Archbishop Raymond Hunthausen
Archbishop Raymond G. Hunthausen
The oldest of seven children, Raymond Hunthausen was born in Anaconda, Montana, to Anthony Gerhardt and Edna Marie (née Tuchscherer) Hunthausen. He studied chemistry at Carroll College and graduated cum laude in 1943. He then entered the seminary and was ordained in 1946. He would later pursue a Master's degree at the University of Notre Dame.
From 1946 to 1957 Fr. Hunthausen was as an assistant professor of chemistry at Carroll College. He also served as football and basketball coach during the last four years of that period. In 1957 he was appointed the president of Carroll College. We was thirty-five years old: the youngest president in Carroll's history then and now.
In 1962 Saint John XXIII appointed him to succeed Bishop Joseph Gilmore as the sixth bishop of Helena. Within months of his ordination as bishop, he was summoned to Rome for the convening of the Second Vatican Council. He was a council father at all four sessions of the Council and remains the only living American bishop to have attended all four sessions. He was the newest and youngest American bishop at the start of the Council.
His tenure as Bishop was marked by increased lay involvement in church matters, the establishment of a mission in Guatemala, and an enthusiastic implementation of the Second Vatican Council.
In 1975 he was appointed the Archbishop of Seattle by Pope Paul VI. As archbishop he embraced the challenges of the post-Vatican II Church. Known for his strong stances on peace and justice, Archbishop Hunthausen's leadership emphasized quality pastoral care for the people of the archdiocese. His dedication to inclusiveness brought the archdiocese into a new era marked by bold strides in ecumenism and multiculturalism.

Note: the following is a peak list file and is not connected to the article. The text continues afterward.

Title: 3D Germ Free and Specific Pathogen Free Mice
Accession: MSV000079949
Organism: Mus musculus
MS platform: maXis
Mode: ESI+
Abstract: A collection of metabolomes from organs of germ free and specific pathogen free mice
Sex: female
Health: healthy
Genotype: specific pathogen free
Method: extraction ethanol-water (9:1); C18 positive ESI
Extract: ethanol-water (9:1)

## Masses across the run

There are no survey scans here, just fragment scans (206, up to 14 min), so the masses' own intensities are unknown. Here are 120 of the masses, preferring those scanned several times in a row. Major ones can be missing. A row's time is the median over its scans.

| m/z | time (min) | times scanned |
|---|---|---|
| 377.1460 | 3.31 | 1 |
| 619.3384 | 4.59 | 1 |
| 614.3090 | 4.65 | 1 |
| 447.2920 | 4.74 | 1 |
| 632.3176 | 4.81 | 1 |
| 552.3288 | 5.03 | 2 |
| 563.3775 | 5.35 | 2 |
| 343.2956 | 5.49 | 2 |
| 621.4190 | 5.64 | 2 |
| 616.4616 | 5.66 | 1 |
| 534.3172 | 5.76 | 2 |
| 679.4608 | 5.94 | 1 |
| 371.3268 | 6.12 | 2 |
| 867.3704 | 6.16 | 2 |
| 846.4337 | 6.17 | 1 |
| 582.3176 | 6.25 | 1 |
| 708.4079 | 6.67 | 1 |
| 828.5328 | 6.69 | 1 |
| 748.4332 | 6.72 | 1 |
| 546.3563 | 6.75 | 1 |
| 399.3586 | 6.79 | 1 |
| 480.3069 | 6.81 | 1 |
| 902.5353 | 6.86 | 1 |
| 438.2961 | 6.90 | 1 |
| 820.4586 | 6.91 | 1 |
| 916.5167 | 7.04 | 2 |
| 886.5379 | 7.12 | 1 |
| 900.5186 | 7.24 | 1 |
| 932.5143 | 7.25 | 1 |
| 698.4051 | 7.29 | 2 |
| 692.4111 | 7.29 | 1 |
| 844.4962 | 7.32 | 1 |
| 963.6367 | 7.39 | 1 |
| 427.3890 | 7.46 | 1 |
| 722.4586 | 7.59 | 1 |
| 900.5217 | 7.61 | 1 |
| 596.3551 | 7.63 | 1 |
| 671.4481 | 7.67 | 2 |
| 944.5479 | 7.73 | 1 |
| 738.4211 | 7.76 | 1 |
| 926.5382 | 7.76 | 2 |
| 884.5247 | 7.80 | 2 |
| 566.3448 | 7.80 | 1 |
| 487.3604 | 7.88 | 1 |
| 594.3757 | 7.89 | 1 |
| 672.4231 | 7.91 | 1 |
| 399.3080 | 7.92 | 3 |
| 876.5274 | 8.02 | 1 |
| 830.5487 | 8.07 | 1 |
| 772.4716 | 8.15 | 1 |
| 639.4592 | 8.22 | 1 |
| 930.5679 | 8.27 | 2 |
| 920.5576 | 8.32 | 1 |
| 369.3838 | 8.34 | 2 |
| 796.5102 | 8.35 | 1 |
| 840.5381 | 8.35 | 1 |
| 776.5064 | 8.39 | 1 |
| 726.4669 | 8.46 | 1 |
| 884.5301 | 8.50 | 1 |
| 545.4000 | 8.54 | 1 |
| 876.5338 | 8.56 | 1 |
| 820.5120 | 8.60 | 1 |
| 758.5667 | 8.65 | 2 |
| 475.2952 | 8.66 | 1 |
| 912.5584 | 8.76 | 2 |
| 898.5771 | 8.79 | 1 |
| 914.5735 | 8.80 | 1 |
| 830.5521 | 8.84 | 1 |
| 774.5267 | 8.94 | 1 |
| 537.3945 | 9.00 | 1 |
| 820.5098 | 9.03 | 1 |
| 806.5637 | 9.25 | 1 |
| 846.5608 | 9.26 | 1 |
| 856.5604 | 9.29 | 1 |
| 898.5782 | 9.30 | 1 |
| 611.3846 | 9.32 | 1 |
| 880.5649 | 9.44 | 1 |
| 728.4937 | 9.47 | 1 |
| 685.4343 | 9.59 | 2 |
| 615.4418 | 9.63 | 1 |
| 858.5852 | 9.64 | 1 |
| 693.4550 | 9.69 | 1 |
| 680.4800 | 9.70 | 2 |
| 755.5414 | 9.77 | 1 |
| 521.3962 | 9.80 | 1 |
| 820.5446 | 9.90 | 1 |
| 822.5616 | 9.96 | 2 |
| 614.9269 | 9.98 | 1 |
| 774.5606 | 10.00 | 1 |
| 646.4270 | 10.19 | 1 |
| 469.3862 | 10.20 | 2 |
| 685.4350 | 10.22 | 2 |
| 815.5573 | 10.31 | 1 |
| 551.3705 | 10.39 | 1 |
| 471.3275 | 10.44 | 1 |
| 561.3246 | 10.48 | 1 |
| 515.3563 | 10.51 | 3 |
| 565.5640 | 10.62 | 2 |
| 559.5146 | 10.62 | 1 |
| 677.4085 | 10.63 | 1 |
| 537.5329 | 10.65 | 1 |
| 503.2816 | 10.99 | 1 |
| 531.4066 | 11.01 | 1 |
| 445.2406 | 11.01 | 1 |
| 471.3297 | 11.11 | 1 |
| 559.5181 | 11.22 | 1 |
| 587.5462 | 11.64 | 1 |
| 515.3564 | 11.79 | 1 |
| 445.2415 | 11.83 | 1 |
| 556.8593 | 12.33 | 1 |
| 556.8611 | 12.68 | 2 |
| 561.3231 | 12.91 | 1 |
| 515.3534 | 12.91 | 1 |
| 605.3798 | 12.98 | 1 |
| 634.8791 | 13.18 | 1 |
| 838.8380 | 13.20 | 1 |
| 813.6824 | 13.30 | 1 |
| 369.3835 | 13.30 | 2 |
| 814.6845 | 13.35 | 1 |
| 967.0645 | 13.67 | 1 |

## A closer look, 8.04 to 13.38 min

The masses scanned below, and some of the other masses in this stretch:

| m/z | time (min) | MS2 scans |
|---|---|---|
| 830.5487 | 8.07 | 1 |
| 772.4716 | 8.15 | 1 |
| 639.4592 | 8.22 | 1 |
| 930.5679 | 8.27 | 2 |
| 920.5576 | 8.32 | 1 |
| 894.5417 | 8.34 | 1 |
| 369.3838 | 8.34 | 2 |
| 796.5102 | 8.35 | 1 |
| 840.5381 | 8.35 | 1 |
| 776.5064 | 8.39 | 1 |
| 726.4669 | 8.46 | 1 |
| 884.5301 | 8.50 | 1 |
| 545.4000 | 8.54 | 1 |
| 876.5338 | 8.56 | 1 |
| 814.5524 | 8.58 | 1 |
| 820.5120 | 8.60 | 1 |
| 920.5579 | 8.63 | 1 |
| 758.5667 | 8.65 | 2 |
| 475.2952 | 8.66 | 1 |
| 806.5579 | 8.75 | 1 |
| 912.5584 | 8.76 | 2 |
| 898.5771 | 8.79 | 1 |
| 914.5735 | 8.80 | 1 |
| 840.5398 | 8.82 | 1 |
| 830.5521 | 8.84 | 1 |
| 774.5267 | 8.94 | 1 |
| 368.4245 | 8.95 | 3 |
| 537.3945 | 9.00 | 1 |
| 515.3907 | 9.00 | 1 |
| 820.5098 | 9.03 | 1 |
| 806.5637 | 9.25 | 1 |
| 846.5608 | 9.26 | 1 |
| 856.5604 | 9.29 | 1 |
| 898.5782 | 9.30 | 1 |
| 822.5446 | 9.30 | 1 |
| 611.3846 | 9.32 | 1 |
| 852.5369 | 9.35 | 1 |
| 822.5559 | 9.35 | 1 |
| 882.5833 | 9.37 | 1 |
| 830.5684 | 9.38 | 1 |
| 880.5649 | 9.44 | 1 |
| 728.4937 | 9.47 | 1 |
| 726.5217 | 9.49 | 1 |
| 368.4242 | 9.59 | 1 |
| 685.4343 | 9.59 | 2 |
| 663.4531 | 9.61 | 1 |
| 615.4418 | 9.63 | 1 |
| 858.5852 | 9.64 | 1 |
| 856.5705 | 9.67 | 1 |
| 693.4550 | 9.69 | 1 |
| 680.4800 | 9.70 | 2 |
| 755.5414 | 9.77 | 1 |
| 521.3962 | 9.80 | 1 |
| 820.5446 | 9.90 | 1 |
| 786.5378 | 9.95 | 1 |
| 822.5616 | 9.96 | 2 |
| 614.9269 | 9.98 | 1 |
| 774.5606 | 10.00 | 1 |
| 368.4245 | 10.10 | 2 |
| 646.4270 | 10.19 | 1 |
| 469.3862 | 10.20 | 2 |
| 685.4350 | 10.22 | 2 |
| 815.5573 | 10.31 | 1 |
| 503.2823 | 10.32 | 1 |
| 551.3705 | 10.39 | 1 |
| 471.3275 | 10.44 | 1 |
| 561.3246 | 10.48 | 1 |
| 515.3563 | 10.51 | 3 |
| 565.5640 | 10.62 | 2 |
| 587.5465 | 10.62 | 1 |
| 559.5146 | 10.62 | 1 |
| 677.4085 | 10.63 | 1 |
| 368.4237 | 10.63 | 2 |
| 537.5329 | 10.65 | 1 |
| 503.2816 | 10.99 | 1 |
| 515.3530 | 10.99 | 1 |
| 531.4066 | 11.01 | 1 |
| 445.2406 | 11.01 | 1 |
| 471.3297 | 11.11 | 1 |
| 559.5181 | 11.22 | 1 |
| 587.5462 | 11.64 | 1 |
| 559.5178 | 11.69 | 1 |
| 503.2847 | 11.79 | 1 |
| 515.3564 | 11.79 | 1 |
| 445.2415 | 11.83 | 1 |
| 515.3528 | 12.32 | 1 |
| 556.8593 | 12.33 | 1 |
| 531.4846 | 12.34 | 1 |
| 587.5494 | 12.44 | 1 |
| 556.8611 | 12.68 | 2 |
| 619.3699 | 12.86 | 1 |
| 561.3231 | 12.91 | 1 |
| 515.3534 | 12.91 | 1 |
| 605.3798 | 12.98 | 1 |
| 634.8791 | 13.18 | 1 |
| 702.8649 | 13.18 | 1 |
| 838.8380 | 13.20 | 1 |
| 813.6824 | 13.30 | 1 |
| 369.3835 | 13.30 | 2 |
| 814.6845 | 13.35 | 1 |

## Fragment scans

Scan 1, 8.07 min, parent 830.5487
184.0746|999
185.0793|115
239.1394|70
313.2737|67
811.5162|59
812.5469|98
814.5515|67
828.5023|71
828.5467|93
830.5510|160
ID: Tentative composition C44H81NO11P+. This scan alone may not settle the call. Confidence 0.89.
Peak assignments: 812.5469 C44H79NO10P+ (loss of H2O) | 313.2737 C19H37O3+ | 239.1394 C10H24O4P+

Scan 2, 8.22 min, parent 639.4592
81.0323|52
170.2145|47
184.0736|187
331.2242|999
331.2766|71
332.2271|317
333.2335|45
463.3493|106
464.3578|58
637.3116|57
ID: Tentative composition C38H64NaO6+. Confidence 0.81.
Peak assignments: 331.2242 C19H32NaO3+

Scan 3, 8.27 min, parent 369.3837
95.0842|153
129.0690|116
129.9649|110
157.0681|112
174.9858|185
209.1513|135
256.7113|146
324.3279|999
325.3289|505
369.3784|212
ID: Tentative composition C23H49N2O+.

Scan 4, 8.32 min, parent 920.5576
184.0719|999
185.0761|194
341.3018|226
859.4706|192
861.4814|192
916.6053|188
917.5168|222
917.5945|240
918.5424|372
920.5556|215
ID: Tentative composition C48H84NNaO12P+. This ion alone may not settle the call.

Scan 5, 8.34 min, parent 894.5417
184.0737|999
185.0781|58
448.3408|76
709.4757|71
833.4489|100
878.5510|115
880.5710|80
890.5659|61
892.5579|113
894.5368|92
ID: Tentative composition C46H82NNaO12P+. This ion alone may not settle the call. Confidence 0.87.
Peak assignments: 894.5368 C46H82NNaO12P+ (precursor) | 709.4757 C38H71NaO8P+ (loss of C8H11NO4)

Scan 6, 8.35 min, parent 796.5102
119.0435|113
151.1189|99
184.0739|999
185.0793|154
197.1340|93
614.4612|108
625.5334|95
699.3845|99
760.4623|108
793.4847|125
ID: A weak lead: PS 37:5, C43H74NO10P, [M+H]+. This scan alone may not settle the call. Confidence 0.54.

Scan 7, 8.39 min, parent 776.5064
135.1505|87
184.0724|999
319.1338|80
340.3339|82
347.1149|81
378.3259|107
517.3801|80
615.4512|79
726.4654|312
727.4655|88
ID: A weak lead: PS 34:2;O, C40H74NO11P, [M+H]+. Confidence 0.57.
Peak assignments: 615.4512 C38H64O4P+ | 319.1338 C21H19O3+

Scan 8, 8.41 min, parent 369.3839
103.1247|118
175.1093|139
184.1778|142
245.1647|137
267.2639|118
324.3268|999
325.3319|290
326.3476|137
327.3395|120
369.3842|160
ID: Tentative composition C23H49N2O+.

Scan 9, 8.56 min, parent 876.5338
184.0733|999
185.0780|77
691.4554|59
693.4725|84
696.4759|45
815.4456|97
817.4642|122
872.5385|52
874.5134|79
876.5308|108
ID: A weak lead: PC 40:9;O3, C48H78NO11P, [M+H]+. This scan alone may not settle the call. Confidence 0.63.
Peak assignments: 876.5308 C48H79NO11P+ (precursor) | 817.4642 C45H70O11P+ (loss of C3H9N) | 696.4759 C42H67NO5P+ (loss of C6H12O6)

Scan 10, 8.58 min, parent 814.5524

He retired as Archbishop of Seattle on August 21, 1991, and now resides in East Helena, Montana.
To most he is known as Archbishop Hunthausen, but to me, he is simply 'Dutch.' Dutch served Carroll College first as a fun-loving student, then later as athletic director, professor, and finally as president. With his incredible story-telling abilities, Dutch can usually be found at family reunions describing some of his fondest memories, many of which took place at Carroll College. I have learned all the secrets of life just by listening to Dutch’s calming, steady voice while he delivered homilies to my countless relatives. Life according to Dutch is about being a high-spirited, yet humble, peace keeper; maintaining strong family ties; respecting all people; caring and unconditionally loving your neighbor; and being generous with what God gives you. He is a man with bright, compassionate eyes and an uncanny ability of whittling a reed into a whistle. Many lives, including mine, have been blessed by my Great-Uncle, Dutch." - Lauren Miller (Class of 2012)